Starting near the end of his short 24-year life and then told in flashback this film version of Christopher “Notorious B.I.G” Wallace’s (Jamal Woolard) rapid rise from the streets of Brooklyn to fame is told in standard-issue Hollywood biopic style. We see this Catholic honors student (played by his real life son Christopher Jordan Wallace) become a teenage drug dealer and accidental father before a chance recording finds its way to Sean “Puffy” Combs (Derek Luke) who engineers an almost immediate rise to fame fortune -- and trouble. “Biggie” now must juggle his newfound recording career a marriage to fellow artist Faith Evans (Antonique Smith) his romantic encounters with female rap comer L’il Kim (Naturi Naughton) and a major East Coast/West Coast rivalry with Tupac Shakur (Anthony Mackie) that leads to tragedy for both. As Wallace Brooklyn rapper Woolard is almost indistinguishable from the real man himself. He’s completely convincing performing B.I.G’s biggie hits and proves himself to be a first-rate dramatic actor as well -- at least in a story like this that he can clearly relate to. As his mother Angela Bassett makes the most of limited screen time (despite top billing) and expertly conveys the angst of a parent fighting a losing battle for her son. Luke again shows why he is so promising playing Puffy with just the right amount of flash and supreme confidence. Unfortunately the “balanced” portrait of Combs and many others in B.I.G’s life is tainted by the fact this film was produced by some of the real life players including his managers mother and executive producer Combs. George Tillman Jr. (Soul Food) directs this by-the-numbers account of Biggie’s life in a style we have seen countless times before. Except for a couple of occasions he doesn’t even let the rap sequences play out to give us an idea of how this guy whose songs reflected his rough Brooklyn lifestyle could climb to the top so fast. Whatever was special is lost in what appears to be a brazen attempt to sell soundtrack albums.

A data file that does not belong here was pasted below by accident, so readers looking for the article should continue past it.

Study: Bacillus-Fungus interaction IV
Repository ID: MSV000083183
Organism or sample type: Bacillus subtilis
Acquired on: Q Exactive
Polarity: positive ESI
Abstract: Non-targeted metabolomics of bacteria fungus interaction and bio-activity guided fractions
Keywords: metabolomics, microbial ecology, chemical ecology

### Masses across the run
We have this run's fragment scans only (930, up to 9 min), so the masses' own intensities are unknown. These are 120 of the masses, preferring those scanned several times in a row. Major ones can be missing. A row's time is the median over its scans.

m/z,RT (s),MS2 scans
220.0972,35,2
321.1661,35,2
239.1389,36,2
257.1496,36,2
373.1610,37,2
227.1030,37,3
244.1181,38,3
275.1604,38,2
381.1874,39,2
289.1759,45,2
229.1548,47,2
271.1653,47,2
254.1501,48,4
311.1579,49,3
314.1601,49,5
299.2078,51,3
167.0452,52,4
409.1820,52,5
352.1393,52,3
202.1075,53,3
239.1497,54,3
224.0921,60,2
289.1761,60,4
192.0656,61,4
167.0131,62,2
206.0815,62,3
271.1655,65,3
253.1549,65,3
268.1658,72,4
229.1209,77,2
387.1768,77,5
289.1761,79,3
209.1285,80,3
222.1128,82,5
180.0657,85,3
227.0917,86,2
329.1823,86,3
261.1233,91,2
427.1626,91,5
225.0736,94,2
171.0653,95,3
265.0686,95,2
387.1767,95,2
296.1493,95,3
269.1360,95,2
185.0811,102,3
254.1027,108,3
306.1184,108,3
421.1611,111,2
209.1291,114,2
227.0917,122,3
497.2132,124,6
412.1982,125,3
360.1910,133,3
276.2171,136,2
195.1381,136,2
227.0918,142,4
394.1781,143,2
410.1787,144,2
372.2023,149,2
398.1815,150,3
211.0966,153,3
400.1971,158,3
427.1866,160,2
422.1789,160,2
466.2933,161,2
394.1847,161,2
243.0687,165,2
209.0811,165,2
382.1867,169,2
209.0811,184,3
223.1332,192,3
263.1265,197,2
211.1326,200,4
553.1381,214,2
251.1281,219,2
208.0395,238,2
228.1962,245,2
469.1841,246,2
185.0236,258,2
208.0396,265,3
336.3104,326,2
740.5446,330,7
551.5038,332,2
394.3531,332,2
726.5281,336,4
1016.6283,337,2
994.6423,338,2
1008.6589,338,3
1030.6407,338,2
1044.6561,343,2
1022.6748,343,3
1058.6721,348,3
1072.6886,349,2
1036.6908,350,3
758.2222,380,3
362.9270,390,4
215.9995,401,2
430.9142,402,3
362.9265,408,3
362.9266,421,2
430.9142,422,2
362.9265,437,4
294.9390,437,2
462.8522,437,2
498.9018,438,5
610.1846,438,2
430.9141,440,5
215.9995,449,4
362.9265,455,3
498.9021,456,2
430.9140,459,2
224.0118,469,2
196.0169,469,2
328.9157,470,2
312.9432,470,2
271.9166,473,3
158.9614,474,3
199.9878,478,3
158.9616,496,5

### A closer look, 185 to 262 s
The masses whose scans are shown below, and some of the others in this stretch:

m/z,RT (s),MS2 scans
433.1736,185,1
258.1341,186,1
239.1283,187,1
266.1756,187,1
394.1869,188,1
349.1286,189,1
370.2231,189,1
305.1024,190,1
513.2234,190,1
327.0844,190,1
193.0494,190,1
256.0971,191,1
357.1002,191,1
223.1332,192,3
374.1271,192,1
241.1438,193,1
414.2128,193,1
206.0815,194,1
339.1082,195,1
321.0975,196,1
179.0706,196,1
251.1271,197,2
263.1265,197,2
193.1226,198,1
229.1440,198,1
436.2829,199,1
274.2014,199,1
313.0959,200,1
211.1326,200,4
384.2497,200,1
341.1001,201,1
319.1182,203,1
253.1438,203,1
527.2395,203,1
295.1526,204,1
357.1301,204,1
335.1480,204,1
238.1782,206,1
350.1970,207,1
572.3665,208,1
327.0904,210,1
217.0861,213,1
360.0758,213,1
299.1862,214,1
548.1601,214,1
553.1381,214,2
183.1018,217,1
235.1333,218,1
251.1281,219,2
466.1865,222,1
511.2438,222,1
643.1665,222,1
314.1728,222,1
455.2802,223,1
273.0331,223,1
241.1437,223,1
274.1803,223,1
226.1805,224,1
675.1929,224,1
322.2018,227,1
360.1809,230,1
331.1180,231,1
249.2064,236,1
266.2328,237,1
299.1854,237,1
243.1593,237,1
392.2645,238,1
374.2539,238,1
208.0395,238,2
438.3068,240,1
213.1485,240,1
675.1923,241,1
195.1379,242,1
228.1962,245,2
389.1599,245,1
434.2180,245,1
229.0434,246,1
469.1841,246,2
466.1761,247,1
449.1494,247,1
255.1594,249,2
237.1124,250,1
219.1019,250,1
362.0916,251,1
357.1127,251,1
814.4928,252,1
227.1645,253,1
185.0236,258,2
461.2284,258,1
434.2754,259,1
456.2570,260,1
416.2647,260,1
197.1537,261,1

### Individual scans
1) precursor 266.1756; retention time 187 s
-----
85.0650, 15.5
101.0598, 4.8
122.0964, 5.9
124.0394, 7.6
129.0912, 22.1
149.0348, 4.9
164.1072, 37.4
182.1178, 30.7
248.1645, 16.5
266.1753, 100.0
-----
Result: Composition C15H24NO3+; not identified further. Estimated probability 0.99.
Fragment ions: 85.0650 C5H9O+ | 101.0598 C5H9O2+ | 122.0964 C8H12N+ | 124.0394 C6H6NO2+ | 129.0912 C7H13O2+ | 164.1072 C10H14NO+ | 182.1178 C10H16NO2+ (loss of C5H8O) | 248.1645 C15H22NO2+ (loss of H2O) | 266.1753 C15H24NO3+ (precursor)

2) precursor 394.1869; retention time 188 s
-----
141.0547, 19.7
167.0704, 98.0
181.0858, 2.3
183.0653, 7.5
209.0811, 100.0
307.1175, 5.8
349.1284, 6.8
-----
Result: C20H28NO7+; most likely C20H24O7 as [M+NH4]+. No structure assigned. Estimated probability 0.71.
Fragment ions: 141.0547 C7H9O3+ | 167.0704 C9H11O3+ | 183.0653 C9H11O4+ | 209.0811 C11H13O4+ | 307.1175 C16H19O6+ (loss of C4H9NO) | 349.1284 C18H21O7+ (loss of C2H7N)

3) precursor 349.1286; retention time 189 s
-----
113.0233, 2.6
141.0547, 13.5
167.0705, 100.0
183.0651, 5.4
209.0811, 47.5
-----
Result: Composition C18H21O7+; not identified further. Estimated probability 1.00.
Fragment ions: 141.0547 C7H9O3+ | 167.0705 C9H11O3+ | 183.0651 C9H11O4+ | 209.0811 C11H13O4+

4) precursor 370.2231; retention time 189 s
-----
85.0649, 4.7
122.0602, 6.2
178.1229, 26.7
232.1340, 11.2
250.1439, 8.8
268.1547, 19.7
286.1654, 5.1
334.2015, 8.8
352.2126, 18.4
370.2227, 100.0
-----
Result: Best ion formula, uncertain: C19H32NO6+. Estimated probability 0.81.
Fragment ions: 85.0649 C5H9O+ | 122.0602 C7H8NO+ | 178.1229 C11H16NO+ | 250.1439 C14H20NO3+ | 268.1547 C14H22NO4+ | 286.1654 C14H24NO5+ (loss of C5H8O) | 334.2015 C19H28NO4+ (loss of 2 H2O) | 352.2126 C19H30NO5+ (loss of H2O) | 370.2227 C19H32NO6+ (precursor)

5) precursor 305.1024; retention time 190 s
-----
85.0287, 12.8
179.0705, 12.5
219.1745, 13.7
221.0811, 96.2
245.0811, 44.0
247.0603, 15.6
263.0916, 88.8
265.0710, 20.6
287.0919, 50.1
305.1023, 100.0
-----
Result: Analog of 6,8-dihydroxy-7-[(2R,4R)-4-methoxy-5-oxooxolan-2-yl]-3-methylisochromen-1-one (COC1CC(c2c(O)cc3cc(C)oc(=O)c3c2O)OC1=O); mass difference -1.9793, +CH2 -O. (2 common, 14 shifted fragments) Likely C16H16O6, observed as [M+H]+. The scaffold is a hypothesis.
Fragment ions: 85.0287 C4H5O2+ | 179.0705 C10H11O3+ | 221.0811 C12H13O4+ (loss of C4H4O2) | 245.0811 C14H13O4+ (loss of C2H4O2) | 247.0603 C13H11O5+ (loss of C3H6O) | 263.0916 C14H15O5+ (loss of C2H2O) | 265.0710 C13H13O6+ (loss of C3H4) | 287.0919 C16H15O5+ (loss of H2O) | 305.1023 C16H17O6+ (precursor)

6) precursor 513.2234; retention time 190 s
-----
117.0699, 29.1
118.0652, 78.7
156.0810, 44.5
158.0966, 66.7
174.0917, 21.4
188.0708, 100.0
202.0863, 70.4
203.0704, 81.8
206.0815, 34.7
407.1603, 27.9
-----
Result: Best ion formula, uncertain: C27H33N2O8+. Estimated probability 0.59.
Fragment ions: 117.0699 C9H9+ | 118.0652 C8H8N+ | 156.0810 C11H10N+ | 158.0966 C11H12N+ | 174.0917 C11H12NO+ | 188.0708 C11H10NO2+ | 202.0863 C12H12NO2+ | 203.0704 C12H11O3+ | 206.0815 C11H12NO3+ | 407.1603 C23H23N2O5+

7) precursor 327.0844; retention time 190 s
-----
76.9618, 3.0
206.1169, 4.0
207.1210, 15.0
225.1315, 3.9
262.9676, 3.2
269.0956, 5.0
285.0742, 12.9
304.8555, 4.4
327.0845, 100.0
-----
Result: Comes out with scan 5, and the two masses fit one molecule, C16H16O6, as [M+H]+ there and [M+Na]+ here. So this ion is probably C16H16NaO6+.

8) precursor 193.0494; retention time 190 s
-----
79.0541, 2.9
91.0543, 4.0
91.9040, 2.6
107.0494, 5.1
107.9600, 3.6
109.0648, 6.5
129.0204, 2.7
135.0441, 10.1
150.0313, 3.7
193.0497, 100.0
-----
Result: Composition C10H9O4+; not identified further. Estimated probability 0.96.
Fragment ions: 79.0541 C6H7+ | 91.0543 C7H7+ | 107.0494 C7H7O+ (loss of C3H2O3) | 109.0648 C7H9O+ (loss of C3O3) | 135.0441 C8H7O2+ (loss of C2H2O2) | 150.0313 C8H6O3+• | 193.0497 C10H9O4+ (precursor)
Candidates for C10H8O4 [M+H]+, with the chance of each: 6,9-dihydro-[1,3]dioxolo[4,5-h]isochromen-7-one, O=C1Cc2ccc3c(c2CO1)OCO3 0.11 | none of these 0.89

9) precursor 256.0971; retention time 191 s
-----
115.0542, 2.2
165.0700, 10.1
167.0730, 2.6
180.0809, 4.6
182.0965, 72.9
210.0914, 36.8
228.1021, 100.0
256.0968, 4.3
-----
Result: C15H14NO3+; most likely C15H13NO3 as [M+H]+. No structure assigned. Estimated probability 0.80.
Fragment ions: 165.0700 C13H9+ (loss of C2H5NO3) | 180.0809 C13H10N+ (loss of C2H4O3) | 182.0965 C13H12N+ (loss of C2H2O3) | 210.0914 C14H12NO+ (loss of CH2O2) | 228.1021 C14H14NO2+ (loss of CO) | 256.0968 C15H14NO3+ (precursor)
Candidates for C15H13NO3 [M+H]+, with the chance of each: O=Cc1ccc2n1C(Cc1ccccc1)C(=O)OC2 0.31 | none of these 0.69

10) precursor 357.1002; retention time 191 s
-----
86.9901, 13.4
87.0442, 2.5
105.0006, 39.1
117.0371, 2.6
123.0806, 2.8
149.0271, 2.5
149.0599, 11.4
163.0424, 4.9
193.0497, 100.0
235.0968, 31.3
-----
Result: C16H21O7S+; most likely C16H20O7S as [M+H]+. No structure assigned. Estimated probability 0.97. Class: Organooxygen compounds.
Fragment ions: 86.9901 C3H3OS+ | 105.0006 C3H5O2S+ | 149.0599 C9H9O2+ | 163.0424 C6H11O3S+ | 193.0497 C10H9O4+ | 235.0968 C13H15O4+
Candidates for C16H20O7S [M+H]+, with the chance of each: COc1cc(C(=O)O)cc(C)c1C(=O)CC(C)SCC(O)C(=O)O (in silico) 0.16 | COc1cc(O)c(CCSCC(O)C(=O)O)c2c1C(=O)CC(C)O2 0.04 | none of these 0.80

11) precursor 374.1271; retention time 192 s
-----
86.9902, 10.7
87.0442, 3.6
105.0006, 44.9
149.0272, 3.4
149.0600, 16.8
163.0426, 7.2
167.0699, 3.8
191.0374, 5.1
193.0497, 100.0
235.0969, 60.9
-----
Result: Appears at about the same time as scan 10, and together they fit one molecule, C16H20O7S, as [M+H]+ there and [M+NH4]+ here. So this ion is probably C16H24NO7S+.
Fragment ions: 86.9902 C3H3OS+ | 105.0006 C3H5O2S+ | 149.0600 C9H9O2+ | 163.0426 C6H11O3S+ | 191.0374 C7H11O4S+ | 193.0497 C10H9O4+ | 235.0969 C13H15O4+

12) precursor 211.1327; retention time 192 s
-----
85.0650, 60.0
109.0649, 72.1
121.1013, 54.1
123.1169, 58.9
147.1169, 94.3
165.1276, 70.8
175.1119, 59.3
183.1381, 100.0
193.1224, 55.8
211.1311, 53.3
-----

Everything appears to be status quo between humans and mutants. There’s a president who is sympathetic towards mutants Prof. Charles Xavier’s (Patrick Stewart) school is thriving and Magneto (Ian McKellen) is quiet--for the moment. But when a “cure” for mutancy is discovered which would give those with the mutant gene the choice to give up their powers and become human Magneto sees red. Cure mutants? Dem’s fightin’ words. With a few more allies on his side--including the resurrected Jean Grey (Famke Janssen) who now calls herself the Phoenix and has unlimited powers--Magneto prepares to trigger the war to end all wars while the X-Men--lead by the stalwart Wolverine (Hugh Jackman) and milquetoasty Storm (Halle Berry)--try to stop him. I seriously doubt this is really their Last Stand. All the usual suspects are back. Stewart is once again sufficiently wise as Xavier while McKellen’s Magneto continues to be one of the cooler comic-book villains. It’s amusing to watch him calmly mangle cars or dislodge the Golden Gate bridge with a gleam in his eye. Janssen also seems to relish playing dual roles--the tormented Grey and her evil alter ego Phoenix who is one scary broad. Unfortunately Jackman doesn’t have as much to chew on in Last Stand as he did in X2 and Berry is once again only good for drumming up fog. But the new mutants are kind of fun: Ellen Page (so deadly in Hard Candy) plays sweet this time as Kitty Pryde who can “phase” through solid material; Vinnie Jones (Snatch) is boisterous as the aptly named Juggernaut; Kelsey Grammer is diplomatic as the highly intelligent--and very blue--Dr. Hank McCoy aka Beast; and Dania Ramirez (Fat Albert) as the blink-of-an-eye quick Callisto gets to kick Storm’s ass. Cool cat fight. How dare director Bryan Singer leave his X-Men to go direct another superhero movie even if it is Superman Returns. If Wolverine had anything to say about he might have ripped Singer a new one. You really do feel Singer’s absence in The Last Stand. All of the director’s tormented pathos towards his mutant comrades and their struggles to live in the human world are not as prevalent in this third installment. Instead we’ve got happy-go-lucky director Brett Ratner of Rush Hour fame who turns The Last Stand into one giant id--big explosive and campy. Of course to his credit Ratner is pretty good at delivering a rousing albeit superficial action movie. It’s just not as gripping as X2. But listen the spirit of the comic is already built in from the previous installments so in essence we already know these characters pretty well. Do we really need more angst?